RIP Bethesda Launcher: Here’s how its almost complete transfer to Steam will work
In a welcome change of pace, a video game maker announced the retirement of a “launcher” app for PC, instead of announcing and releasing another in a crowded marketplace.
Lance Bethesda, as maintained by the game maker and publisher of the same name, will be completely shut down at some point in “May,” the company announced tuesday. Fortunately, affected users will be able to transfer every BL purchase and license to Valve’s Steam storefront from “early April”.
The FAQ in this week’s announcement doesn’t specify exactly how license transfers will be handled, leaving us to assume that users will log in with their affected credentials to a website and receive a list of Steam redemption codes. . In promising news, Bethesda is insisting that all paid DLC and microtransaction currencies for all games will seamlessly transfer to Steam releases, as long as players log into a Bethesda.net account during gameplay. It is the same Fallout 76of the “Fallout 1st” subscription, although recurring subscriptions managed through BL do not automatically renew in April and beyond. These users will need to set up a new subscription plan through the Steam version of the game.
Some save files may require manual copying and pasting from an old Bethesda Launcher folder to a new Steam folder, while others will automatically transfer over, likely via Bethesda.net account linking. All BL-managed friends lists will also carry over to Steam via Bethesda.net credentials.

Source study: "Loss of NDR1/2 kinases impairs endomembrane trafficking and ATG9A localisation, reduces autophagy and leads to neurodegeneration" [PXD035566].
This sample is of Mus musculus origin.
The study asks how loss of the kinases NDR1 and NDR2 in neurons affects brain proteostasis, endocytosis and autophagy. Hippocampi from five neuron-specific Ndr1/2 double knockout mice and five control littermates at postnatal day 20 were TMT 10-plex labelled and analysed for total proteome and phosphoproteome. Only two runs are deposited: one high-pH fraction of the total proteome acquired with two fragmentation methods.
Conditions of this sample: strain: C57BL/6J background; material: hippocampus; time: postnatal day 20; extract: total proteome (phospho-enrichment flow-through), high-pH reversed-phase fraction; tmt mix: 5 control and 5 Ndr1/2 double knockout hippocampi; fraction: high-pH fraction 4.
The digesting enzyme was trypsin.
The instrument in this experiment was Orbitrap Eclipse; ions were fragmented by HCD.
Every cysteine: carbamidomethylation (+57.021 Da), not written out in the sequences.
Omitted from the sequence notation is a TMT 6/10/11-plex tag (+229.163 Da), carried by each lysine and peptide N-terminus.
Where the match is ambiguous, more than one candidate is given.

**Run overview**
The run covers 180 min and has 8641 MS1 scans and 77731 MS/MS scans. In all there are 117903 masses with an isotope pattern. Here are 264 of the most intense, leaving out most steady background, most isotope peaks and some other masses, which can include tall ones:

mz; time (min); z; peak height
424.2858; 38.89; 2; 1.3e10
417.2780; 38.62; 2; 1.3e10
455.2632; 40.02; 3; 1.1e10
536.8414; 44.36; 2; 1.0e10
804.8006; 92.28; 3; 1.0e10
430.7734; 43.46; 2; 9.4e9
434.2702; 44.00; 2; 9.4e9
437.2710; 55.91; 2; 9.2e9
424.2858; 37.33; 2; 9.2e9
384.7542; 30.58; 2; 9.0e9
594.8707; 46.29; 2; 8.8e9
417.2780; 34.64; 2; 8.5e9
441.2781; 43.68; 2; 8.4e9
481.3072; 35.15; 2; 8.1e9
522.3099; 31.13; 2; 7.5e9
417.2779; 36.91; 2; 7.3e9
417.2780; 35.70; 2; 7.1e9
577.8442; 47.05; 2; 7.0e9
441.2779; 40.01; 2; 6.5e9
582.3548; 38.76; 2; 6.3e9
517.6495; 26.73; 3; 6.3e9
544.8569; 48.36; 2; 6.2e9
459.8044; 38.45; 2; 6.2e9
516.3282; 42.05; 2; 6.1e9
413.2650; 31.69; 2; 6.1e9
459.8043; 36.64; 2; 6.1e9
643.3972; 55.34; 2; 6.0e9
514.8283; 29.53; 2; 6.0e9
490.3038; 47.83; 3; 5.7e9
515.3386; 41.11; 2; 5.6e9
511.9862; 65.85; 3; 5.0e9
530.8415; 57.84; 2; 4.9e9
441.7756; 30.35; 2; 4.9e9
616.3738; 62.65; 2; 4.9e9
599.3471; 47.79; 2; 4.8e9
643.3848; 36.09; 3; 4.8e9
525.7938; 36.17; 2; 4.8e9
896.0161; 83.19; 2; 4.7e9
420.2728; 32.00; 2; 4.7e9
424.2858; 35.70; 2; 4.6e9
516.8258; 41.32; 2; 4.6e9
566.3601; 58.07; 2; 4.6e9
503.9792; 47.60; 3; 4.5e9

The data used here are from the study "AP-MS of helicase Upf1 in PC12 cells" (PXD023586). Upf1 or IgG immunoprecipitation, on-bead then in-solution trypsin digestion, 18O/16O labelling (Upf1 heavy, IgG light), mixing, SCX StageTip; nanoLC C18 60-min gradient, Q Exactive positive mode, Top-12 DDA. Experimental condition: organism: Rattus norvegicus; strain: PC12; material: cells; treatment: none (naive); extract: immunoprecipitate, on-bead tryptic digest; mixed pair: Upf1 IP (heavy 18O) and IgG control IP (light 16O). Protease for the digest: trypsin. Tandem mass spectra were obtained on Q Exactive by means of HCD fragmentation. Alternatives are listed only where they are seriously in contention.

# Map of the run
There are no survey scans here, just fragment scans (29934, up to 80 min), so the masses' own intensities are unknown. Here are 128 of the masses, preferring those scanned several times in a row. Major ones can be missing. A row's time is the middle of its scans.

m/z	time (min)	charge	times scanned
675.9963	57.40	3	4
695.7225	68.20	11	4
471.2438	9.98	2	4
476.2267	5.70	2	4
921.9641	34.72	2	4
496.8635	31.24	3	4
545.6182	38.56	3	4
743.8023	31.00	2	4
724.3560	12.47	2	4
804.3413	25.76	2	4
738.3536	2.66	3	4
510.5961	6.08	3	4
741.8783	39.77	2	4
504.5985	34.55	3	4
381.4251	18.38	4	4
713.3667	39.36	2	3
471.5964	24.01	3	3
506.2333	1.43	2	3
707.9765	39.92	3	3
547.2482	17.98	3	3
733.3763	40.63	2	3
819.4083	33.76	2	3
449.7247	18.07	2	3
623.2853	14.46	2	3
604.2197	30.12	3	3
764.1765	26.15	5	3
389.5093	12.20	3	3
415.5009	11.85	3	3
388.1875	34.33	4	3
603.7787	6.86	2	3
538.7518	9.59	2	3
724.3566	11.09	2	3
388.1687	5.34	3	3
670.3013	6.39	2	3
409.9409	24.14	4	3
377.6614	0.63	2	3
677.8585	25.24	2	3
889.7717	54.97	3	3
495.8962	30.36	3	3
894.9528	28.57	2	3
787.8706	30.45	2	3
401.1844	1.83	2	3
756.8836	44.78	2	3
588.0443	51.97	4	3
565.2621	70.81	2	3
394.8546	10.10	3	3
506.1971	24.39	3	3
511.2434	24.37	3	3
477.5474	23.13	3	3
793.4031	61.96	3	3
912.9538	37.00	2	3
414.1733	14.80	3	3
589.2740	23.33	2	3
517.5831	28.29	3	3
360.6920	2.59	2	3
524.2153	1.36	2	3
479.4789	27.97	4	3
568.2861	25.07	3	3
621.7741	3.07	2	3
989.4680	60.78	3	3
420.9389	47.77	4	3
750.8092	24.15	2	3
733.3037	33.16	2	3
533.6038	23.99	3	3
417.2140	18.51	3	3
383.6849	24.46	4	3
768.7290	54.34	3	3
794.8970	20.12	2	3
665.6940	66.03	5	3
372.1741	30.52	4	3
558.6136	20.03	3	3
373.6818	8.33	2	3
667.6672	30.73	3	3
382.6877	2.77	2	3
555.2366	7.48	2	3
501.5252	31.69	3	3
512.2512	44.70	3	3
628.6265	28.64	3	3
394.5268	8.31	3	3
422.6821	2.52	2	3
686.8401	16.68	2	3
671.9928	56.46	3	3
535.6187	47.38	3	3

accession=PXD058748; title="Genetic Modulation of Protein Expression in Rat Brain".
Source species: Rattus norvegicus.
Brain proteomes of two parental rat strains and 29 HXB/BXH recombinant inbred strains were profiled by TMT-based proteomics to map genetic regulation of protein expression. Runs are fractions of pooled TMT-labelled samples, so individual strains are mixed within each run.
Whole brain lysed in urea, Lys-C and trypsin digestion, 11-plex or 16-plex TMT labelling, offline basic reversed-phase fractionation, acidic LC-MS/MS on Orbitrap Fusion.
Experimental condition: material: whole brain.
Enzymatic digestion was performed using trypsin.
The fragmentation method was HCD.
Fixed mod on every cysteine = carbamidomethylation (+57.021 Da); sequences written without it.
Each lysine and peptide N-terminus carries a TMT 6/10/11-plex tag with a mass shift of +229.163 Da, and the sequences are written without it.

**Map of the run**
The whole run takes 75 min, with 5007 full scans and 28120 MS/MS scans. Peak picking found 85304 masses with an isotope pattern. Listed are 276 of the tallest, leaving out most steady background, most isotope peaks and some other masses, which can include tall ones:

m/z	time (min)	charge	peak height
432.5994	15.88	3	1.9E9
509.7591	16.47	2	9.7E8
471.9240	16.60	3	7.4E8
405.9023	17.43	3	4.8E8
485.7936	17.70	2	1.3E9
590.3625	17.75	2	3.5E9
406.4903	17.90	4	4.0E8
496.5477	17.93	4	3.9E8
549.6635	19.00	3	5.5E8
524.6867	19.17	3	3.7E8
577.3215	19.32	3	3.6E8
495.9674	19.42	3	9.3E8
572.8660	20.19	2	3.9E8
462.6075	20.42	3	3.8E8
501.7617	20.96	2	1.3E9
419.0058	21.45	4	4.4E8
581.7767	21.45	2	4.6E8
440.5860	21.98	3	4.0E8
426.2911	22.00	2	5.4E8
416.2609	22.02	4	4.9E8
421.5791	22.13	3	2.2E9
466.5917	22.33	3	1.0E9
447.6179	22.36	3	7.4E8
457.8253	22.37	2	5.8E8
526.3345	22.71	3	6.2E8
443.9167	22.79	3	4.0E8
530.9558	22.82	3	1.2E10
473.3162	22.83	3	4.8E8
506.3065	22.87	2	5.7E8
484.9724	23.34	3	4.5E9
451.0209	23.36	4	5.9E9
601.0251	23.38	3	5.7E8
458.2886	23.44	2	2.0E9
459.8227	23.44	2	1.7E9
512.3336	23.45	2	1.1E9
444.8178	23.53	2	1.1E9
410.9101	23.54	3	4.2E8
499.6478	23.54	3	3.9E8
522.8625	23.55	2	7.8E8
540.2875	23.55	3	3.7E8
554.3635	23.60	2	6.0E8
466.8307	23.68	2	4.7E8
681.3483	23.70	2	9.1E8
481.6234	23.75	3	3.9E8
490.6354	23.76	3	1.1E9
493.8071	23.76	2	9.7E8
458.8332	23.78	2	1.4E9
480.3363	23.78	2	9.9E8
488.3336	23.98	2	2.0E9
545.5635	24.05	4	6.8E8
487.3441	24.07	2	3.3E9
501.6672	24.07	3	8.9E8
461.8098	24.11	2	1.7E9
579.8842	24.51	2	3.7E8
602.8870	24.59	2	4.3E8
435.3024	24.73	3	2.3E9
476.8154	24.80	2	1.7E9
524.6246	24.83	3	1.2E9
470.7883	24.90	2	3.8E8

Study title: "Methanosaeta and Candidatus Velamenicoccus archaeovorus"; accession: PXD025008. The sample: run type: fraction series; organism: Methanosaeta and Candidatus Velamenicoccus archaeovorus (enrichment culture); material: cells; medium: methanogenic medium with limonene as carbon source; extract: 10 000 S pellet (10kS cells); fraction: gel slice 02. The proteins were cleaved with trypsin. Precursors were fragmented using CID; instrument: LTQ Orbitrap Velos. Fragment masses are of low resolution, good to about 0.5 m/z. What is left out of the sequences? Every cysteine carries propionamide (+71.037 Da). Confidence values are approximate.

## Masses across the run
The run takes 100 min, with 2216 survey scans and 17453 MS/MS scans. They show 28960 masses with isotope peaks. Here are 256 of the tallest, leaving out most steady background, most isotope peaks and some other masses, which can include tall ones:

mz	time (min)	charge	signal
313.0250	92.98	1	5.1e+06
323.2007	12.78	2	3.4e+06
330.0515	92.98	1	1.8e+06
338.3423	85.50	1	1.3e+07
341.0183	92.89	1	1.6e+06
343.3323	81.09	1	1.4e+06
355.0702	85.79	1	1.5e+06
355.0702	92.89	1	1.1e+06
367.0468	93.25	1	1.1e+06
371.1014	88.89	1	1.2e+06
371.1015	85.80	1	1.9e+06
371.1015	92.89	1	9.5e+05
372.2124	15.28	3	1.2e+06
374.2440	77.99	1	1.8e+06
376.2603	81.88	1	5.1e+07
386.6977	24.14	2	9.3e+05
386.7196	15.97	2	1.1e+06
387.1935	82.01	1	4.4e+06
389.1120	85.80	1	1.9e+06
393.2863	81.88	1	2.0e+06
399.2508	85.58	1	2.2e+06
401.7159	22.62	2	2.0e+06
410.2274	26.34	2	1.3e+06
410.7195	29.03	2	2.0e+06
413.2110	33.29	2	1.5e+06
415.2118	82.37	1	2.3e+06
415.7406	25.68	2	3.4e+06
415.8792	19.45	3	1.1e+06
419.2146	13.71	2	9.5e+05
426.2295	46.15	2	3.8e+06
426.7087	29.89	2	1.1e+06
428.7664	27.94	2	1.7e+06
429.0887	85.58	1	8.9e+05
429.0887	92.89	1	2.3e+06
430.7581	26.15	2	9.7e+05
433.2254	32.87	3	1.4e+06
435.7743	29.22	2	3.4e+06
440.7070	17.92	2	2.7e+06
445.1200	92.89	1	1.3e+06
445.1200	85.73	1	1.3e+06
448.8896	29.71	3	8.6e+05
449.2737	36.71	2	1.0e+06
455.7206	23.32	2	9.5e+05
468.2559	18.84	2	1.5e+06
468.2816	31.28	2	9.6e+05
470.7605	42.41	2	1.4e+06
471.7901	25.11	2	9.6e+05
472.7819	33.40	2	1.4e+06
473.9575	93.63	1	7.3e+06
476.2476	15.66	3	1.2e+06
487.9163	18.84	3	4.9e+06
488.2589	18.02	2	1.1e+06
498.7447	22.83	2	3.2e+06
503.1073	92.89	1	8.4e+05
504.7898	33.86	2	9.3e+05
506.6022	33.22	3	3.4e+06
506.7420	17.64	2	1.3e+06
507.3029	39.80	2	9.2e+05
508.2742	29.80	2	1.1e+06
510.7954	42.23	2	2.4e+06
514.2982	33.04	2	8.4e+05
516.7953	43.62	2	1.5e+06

I’ve had 76 problems…
When Bethesda Launcher arrived in 2016, it was the latest in a series of publisher-specific PC game launchers that aimed to redirect Steam’s 30% revenue cut straight into game makers’ coffers. On paper, this decision made sense for companies that had already invested in gaming infrastructure as a service; how hard could just one more EXE be?
Of course, all of Steam’s major competitors have learned the hard way by fumbling through feature rollouts and quality of life tweaks. But Bethesda Launcher in particular suffered because it required PC gamers to move away from Steam’s mod-friendly ecosystem, which breathed meaningful life into Bethesda’s ambitious but buggy duo. Fallout 3 and Elder Scrolls V: Skyrimand to the gated, controlled, and microtransaction-filled garden of Creation Club.
Two years later, Fallout 76The PC-exclusive launch on Bethesda Launcher has done little to kickstart fan adoption. By the time the game started receiving major content updates, it had already shaken off its BL exclusivity and landed on Steam.
The publisher’s move from an exclusive launcher to Steam follows parent company Microsoft making a similar move after Xbox chief Phil Spencer announced that many of his company’s first-party games with PC versions would be released. launched simultaneously on Steam and the Windows Store. . Since that 2016 statement, all modern Microsoft PC game launches have indeed met that pledge, though the biggest exception on that front remains Xbox Game Pass, whose PC tier still revolves entirely around the Windows Store. Although other publishers have embraced Steam more firmly in recent years, some have done so with the unpleasant requirement of having their own launchers running in the background.
Bethesda no doubt has some business reason for dumping its launcher, anyway: its propensity to accidentally launch DRM-free versions of games on this interface. And it does not mean that the game creator uses exclusive launchers, because The Elder Scrolls Online will continue to support a standalone launcher, just like other popular MMOs.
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